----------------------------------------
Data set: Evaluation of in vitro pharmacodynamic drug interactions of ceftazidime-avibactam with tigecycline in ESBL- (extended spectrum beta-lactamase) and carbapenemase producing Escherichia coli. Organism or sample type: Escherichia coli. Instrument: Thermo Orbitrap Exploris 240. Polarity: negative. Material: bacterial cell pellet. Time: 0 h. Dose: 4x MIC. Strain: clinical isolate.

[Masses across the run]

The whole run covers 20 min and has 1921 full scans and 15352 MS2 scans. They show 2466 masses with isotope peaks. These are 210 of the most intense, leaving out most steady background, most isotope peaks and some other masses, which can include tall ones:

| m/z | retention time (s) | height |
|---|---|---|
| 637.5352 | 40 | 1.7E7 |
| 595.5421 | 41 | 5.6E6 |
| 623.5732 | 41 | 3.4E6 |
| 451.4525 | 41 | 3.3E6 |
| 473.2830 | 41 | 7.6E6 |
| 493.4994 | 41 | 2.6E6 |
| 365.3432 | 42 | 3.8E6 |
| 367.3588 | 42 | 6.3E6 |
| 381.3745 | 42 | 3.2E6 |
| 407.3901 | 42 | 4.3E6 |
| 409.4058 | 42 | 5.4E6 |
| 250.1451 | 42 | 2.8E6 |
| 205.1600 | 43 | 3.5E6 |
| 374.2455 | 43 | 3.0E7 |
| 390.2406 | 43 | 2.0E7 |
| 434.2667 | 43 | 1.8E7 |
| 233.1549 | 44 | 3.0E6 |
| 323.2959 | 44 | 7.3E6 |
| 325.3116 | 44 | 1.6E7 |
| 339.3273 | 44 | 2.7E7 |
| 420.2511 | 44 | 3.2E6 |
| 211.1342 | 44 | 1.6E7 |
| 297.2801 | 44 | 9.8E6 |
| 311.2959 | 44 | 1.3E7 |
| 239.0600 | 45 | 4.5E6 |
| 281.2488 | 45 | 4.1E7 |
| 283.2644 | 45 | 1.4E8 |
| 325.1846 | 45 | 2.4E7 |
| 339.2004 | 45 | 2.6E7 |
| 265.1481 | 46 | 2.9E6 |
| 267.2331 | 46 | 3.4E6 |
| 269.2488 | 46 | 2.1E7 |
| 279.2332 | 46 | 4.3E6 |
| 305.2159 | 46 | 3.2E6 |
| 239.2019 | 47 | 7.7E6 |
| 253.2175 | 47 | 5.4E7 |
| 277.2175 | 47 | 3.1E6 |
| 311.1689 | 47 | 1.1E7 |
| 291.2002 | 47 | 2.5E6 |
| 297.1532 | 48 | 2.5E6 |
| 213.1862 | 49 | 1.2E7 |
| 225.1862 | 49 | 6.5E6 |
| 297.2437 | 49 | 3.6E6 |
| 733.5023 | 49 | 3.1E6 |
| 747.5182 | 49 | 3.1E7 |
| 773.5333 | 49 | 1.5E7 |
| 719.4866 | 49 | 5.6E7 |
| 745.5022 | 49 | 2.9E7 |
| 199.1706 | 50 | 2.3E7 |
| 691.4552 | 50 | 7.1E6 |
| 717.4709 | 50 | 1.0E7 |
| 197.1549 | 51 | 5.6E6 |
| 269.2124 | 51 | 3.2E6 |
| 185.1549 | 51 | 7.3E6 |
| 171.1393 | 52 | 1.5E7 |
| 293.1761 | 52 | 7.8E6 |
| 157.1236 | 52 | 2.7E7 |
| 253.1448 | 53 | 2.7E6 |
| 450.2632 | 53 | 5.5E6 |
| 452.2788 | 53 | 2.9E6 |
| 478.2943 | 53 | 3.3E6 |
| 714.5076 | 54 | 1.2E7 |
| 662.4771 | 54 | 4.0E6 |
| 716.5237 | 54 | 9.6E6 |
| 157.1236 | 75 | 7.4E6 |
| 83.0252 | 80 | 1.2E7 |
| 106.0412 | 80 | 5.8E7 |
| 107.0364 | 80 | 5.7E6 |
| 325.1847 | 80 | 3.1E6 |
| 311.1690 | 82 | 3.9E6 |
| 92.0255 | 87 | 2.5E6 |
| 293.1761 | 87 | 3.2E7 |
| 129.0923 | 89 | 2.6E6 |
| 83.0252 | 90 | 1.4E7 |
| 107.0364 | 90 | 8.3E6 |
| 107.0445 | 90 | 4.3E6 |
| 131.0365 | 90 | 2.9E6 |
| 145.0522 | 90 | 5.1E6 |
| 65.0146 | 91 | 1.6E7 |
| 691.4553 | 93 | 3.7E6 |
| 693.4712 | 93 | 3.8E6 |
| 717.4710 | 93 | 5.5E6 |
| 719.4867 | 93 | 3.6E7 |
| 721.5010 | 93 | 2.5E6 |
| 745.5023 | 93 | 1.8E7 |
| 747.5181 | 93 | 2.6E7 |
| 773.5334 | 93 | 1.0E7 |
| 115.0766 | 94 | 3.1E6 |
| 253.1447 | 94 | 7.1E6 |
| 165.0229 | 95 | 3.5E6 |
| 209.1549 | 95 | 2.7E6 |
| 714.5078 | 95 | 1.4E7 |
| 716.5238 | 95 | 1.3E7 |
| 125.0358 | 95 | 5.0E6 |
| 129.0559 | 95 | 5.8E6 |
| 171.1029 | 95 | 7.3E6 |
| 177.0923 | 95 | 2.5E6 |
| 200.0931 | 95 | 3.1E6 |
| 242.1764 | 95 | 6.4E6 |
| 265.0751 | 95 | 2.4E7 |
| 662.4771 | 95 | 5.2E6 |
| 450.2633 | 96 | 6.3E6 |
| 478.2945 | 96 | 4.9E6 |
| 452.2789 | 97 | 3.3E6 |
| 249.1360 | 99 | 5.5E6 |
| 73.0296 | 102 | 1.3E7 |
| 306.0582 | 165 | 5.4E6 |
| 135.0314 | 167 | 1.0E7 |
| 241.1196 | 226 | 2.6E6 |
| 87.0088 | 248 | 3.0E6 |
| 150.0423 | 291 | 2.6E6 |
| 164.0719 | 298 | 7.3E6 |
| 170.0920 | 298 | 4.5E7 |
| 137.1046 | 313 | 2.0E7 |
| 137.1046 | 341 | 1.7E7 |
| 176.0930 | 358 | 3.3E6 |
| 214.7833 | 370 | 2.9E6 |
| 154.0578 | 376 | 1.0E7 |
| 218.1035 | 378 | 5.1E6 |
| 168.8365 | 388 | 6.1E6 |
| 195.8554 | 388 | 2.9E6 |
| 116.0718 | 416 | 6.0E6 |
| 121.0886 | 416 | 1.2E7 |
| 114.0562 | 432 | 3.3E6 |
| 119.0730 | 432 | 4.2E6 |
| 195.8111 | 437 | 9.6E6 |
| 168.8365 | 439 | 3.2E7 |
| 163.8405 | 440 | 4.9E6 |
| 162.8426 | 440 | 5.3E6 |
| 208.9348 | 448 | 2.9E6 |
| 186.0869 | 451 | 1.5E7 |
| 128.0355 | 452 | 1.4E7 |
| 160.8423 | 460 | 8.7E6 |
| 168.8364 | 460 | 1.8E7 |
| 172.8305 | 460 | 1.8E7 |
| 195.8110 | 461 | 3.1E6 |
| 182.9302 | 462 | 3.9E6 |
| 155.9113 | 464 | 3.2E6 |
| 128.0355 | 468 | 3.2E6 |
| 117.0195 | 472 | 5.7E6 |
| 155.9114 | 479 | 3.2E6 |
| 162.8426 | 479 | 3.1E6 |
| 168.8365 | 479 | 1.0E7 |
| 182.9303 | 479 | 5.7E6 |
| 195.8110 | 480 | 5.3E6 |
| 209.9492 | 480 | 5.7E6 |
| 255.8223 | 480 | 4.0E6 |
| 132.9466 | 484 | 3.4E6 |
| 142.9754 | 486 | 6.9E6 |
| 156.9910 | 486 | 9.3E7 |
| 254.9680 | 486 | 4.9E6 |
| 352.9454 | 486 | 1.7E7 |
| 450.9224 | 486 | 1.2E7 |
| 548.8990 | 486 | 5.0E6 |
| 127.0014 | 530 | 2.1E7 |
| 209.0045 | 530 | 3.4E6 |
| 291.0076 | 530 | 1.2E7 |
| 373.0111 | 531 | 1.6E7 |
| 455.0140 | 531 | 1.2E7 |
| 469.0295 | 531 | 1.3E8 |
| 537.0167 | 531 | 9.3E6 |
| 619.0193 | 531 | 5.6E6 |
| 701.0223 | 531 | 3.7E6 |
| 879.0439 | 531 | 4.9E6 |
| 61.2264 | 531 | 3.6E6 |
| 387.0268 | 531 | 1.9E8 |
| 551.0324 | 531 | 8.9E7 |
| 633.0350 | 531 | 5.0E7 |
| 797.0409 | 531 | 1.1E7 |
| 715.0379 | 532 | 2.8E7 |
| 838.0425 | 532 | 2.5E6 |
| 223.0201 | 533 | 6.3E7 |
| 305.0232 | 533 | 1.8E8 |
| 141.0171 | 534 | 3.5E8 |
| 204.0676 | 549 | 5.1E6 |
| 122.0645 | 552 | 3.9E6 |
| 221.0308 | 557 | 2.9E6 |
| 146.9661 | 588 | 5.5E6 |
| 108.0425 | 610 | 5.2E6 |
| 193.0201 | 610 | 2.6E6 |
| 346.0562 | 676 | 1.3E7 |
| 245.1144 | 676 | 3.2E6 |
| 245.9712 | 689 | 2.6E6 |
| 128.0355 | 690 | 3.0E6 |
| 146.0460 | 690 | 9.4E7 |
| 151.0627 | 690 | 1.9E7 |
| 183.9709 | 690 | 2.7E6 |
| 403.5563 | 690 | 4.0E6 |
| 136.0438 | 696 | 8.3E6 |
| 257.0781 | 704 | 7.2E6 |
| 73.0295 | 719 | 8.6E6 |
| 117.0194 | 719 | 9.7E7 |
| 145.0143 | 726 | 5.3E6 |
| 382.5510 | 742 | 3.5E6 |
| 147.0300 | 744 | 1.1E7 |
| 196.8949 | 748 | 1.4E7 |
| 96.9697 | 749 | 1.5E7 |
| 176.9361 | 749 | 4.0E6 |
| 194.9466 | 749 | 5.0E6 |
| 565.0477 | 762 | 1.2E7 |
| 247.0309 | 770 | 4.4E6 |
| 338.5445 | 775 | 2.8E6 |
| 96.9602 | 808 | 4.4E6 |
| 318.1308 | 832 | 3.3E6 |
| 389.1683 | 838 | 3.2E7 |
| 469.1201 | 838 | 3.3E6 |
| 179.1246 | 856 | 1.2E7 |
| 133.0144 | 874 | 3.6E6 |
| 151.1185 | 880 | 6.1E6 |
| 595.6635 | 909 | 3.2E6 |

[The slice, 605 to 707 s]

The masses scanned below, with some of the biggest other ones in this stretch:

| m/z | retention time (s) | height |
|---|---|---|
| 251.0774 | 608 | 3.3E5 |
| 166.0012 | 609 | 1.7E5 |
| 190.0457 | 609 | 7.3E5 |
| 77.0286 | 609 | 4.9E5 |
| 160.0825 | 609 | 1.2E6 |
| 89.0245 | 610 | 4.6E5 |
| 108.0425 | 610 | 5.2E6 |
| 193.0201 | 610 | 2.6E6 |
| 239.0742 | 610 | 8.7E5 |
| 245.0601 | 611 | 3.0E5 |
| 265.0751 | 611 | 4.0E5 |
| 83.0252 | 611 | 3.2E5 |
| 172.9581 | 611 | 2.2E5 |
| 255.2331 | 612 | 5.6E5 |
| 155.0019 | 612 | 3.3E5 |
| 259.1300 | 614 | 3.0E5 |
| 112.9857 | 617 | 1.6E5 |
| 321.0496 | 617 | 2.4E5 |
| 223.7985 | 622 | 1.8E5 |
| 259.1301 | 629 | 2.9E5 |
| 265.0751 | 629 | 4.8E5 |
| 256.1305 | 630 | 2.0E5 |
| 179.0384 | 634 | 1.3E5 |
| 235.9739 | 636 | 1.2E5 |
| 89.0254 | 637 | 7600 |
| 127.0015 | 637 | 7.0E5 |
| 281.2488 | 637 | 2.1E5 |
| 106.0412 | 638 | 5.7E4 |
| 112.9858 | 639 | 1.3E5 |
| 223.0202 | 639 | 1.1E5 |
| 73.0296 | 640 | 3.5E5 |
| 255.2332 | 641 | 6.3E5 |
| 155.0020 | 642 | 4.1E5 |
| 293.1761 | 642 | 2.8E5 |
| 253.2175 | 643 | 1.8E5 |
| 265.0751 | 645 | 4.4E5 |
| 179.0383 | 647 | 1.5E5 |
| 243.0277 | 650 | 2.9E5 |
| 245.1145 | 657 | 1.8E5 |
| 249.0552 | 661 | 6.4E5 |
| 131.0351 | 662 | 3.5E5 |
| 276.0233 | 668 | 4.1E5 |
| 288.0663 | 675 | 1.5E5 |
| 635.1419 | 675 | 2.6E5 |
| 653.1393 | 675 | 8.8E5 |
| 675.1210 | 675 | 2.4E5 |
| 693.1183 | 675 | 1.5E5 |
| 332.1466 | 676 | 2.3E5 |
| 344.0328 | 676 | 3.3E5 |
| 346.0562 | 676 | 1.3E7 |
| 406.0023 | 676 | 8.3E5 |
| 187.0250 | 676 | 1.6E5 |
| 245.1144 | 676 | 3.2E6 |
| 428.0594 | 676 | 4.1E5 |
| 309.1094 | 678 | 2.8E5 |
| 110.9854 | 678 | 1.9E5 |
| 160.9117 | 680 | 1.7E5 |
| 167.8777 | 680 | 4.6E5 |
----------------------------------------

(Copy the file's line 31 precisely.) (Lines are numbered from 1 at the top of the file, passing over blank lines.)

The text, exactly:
| 281.2488 | 45 | 4.1E7 |